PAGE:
The white, single story house at 419 Euclid Ave. is where Fuhrman plans to retire after the Simpson trial. The house is only two blocks from Lake Pend Oreille in a quiet, distinguished older neighborhood laced with Victorian style homes.

Thursday, the house was mobbed by television crews and satellite trucks. Media from across the country, including the New York Post and tabloid television shows, descended on Sandpoint.

Many were playing up the fact that Fuhrman, accused of being a racist by Simpson defense team, is moving to Idaho, a state often painted as a bastion for whites.

That suggestion infuriated some residents and other former California lawmen who now live here. officer.

are here because we are tired of gangs, traffic and crowds. Sandpoint is a wonderful area to raise my kids. Mayor Ron Chaney held court with the media all day, doing his best to dispel Sandpoint racist reputation.

absolutely amazed at the coverage of this story, said Chaney, whose wife, Rose, helped Fuhrman find a house.

Chaney talked with three networks, the National Enquirer, Current Affair and Edition. a golden opportunity for me to discuss what Sandpoint is really all about and communicate the fact we are not racist and white supremacists, he said.

If Fuhrman house deal survives the publicity, one neighbor will be 60 year old Gayle Dolsby. He a retired California sheriff deputy.

can absolutely understand him (Fuhrman) wanting to get out of that mess in California. I feel sorry for him and appreciate the position he in, Dolsby said.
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CALGARY A radio host in Calgary has come forward with a new sexual misconduct allegation against the frontman of the Canadian pop rock group Hedley.

Katie Summers, who co hosts the morning show on 90.3 AMP, says she encountered the band about seven years ago while she was working evenings at the music station.

During a post interview meet and greet, Summers, who was 23 at the time, told lead singer Jacob Hoggard she was a fan and that she seen the group perform recently.

just made this comment to me about performing oral sex on him out in the alley if I was lucky and it kind of took me off guard, Summers recalled in an interview Wednesday.

didn react because I didn really know what to say in that moment. then posed for a photo.

as the photo op was sort of over and he was getting ready to leave, he sort of just touched my rear end. It was very fast. It all kind of happened in a flurry and I chalked it up to rock star behaviour. were four or five other people there at the time, including representatives of the band and its record label, Summers said.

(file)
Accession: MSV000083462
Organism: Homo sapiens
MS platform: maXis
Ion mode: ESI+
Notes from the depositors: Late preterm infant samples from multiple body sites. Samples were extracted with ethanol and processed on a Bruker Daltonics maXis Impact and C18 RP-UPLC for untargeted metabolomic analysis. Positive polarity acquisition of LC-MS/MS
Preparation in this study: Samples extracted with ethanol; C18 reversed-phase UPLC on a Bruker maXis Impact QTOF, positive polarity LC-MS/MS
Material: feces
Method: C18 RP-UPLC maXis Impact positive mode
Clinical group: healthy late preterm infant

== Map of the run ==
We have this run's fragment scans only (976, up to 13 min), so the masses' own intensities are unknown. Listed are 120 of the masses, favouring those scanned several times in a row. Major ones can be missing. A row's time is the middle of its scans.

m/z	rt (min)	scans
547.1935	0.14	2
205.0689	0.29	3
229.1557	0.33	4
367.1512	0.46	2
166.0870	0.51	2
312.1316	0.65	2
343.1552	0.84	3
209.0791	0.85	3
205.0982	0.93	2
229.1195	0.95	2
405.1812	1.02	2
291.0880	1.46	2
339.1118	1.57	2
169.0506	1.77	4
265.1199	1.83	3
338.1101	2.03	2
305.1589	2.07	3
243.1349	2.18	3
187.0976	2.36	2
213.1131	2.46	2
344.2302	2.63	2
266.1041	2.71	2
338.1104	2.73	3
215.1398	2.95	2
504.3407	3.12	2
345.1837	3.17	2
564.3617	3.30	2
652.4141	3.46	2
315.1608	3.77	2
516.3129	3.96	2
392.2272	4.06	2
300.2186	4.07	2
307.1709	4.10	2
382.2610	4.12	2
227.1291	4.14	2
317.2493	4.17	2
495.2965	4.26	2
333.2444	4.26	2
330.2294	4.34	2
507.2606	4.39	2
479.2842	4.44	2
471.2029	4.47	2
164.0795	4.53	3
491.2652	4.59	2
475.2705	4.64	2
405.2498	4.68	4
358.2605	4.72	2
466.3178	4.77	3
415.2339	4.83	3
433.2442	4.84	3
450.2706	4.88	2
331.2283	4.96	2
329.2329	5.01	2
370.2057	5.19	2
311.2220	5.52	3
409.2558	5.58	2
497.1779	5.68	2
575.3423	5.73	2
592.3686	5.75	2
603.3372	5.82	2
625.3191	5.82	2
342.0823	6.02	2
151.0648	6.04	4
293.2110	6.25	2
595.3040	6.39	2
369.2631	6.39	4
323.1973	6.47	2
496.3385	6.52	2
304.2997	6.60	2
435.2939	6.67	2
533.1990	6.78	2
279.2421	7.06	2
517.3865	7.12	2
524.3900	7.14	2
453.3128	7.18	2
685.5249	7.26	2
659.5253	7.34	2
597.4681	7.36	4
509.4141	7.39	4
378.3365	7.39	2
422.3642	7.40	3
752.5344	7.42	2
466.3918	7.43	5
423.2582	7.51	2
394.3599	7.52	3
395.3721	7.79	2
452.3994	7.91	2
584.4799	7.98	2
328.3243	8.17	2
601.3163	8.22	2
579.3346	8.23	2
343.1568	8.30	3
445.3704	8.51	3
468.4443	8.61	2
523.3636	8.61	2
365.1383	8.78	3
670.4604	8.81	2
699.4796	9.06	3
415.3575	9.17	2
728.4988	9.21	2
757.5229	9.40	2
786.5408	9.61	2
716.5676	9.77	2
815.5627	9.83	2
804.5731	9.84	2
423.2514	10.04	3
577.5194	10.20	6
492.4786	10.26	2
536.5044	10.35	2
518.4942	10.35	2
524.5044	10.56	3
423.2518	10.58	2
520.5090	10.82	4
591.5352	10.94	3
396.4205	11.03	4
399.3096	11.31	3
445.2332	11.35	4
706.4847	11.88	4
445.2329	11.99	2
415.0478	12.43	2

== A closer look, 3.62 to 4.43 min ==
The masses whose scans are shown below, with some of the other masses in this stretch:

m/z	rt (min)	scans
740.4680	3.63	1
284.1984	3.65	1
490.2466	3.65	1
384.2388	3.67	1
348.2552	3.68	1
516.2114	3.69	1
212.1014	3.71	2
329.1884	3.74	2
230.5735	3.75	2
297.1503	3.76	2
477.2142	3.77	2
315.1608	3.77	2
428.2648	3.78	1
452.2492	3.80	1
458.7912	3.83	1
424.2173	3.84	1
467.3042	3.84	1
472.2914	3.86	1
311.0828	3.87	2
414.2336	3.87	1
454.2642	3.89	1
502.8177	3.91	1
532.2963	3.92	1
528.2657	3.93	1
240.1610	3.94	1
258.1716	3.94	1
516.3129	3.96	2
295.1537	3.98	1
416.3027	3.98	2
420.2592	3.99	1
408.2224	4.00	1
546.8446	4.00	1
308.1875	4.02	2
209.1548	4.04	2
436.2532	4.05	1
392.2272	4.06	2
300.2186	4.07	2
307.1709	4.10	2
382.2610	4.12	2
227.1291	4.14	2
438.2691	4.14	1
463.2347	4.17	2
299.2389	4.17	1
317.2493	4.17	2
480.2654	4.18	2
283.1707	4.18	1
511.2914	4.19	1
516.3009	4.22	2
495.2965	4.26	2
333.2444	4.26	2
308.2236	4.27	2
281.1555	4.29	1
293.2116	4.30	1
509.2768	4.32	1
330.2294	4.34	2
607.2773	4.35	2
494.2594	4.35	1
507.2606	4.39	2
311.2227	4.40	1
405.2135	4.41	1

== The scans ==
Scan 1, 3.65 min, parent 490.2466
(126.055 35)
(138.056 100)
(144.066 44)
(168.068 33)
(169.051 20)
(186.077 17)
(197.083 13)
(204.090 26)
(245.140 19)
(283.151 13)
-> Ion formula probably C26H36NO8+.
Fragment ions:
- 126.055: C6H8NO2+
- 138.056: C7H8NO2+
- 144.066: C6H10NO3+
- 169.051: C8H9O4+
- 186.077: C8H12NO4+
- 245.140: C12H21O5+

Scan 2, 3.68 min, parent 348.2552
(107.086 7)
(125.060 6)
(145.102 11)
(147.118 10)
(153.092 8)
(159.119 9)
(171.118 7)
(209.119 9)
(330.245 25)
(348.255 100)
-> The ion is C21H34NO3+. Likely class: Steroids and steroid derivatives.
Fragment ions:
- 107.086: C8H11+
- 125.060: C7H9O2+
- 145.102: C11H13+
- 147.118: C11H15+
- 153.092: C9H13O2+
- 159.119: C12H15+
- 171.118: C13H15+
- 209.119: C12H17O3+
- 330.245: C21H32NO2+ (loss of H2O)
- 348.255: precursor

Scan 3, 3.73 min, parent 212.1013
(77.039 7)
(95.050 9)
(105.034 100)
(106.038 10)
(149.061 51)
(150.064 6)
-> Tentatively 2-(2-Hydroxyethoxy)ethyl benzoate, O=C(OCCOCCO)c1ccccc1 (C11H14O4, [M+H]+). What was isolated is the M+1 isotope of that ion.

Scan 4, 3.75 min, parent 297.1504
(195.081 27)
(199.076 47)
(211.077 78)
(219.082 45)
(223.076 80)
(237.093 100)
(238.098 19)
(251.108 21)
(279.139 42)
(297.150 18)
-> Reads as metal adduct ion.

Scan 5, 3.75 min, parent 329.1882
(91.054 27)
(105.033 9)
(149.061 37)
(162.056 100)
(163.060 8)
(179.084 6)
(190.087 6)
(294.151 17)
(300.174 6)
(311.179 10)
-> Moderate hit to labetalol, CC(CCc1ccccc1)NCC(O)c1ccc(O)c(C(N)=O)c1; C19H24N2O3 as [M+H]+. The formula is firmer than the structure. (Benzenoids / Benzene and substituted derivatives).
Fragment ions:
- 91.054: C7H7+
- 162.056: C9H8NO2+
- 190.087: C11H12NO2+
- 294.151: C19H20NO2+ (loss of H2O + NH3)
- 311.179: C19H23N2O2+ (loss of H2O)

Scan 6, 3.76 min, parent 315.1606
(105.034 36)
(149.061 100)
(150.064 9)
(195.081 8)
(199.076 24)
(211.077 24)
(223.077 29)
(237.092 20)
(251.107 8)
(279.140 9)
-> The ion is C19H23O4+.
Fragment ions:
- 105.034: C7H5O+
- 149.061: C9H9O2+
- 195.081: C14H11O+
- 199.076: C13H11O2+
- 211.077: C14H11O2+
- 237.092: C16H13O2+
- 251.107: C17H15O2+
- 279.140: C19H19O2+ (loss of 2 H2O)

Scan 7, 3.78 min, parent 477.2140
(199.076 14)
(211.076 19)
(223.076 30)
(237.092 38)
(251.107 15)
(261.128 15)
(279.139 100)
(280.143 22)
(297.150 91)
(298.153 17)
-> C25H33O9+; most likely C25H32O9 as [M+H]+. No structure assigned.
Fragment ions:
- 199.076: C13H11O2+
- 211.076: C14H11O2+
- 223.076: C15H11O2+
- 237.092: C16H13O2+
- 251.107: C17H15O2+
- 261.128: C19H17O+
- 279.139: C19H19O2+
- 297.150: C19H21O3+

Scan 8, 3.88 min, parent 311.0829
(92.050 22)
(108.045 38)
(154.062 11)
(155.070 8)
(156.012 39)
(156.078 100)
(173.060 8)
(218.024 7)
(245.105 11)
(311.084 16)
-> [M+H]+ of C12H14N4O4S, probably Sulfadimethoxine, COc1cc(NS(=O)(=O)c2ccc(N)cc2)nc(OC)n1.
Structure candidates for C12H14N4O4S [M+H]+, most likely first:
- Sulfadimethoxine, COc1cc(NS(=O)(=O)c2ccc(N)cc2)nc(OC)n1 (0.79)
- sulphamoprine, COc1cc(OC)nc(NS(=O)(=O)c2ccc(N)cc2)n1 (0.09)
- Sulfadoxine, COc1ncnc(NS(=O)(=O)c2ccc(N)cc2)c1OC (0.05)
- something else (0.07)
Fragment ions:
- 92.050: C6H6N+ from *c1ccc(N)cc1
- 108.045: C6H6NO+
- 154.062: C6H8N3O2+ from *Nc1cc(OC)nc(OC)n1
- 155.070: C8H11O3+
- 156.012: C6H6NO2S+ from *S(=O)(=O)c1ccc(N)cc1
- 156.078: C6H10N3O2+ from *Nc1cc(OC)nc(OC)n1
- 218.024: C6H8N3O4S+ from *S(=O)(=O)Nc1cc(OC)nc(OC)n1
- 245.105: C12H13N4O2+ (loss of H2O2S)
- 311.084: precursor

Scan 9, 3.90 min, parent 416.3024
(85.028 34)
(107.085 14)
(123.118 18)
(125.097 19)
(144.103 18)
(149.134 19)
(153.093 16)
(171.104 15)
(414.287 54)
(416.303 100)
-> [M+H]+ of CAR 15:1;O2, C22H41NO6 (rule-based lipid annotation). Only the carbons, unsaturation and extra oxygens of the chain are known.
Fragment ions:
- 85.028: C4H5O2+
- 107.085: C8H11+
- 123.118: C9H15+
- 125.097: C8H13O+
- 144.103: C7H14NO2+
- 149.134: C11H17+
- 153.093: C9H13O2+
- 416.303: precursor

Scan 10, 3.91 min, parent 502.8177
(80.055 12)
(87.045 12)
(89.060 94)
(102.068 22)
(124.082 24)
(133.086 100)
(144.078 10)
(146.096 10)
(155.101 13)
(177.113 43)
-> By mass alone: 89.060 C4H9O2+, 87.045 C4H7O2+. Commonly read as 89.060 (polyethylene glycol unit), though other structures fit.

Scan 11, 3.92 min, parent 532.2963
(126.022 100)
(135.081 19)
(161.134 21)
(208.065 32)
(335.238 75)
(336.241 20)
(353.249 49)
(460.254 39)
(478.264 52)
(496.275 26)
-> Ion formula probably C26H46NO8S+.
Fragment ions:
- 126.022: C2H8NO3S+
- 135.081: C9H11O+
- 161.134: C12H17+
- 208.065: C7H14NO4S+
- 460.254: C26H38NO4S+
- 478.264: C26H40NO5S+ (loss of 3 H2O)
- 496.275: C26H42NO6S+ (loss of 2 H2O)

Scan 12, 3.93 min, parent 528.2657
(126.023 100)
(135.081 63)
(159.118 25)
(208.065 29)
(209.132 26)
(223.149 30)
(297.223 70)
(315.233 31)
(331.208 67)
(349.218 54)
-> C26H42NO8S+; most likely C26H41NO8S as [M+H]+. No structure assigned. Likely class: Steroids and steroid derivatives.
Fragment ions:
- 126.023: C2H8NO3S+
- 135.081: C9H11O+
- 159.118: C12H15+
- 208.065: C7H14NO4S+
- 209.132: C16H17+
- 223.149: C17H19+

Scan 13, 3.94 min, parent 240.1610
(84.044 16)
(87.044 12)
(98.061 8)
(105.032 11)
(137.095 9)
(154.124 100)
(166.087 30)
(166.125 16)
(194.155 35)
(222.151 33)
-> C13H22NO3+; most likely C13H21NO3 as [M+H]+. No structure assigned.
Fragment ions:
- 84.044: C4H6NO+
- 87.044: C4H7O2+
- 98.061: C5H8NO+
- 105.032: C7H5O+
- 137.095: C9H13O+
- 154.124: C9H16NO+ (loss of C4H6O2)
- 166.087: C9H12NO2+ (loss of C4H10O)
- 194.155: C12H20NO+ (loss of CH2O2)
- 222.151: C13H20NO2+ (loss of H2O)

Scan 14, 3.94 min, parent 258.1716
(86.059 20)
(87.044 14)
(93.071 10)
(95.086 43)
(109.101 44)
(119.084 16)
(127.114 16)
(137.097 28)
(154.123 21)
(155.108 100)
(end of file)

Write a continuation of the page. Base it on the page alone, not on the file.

not like he said it to me in a dark hallway or in secret or anything, said Summers. said it out loud like it was a joke, but it still made me feel uncomfortable. witness who was in the room at the time told Global News that he saw Hoggard grab Summers buttocks, but does not remember the specific comment the musician made.

Anonymous sexual misconduct allegations against the Vancouver band began emerging online earlier this month.

The group has since been dropped by its management team, blacklisted by scores of radio stations and abandoned by bands booked as tour openers. Hedley also withdrew itself from consideration for the Juno Awards.

The band members have called the allegations involving young fans but acknowledged that in the past they in a lifestyle that incorporated certain rock roll cliches. CBC story on Sunday recounted a 24 year old woman allegation that Hoggard sexually assaulted her in a hotel two years ago. A lawyer for Hoggard has denied any wrongdoing by the musician.

Hoggard did not respond directly to Summers allegations, but Wednesday night he issued a statement apologizing for how he has treated women over the past 13 years.

way I treated women was reckless and dismissive of their feelings, Hoggard said on Twitter.

understand the significant harm that is caused not only to the women I interacted with, but to all women who are degraded by this type of behaviour. I have been careless and indifferent and I have no excuse. For this I am truly sorry. was adamant that he has never engaged in what he calls non consensual sexual behaviour.

Summers said she wasn traumatized by the encounter and didn lose any sleep over it. If anything, it made her lose respect for a band she admired.

But she said the metoo movement inspired her to share her story.

Since accusations against Hollywood mogul Harvey Weinstein began surfacing last fall, there has been a barrage of allegations against some of the most powerful men in entertainment, media and politics.

OK, but it important to know that there are a lot of people who experienced something like this, whether it with this same person in this same band, or a boss at work or a teacher at school or who knows? Summers said.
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As Calgarians celebrate the holiday season by putting up Christmas trees and trimming them with lights, the Calgary Fire Department would like to remind residents to continue to be diligent about fire safety. Even at this time of celebration, there are still inherent risks.

Christmas trees are really festive and a popular holiday tradition this time of year, said Carol Henke, Calgary Fire Department Public Information Officer. if they dry out or are left close to a heat source, such as a heater, fireplace or candles, they can be a fire hazard. Connect no more than three strands of mini light sets or 50 bulbs for screw in bulb sets in one outlet. After the holidays, it is important to properly dispose of Christmas trees as they can be a dangerous fire hazard once they have dried up and lost their needles. The City of Calgary Christmas Tree Recycling Program offers pickup and temporary drop off locations.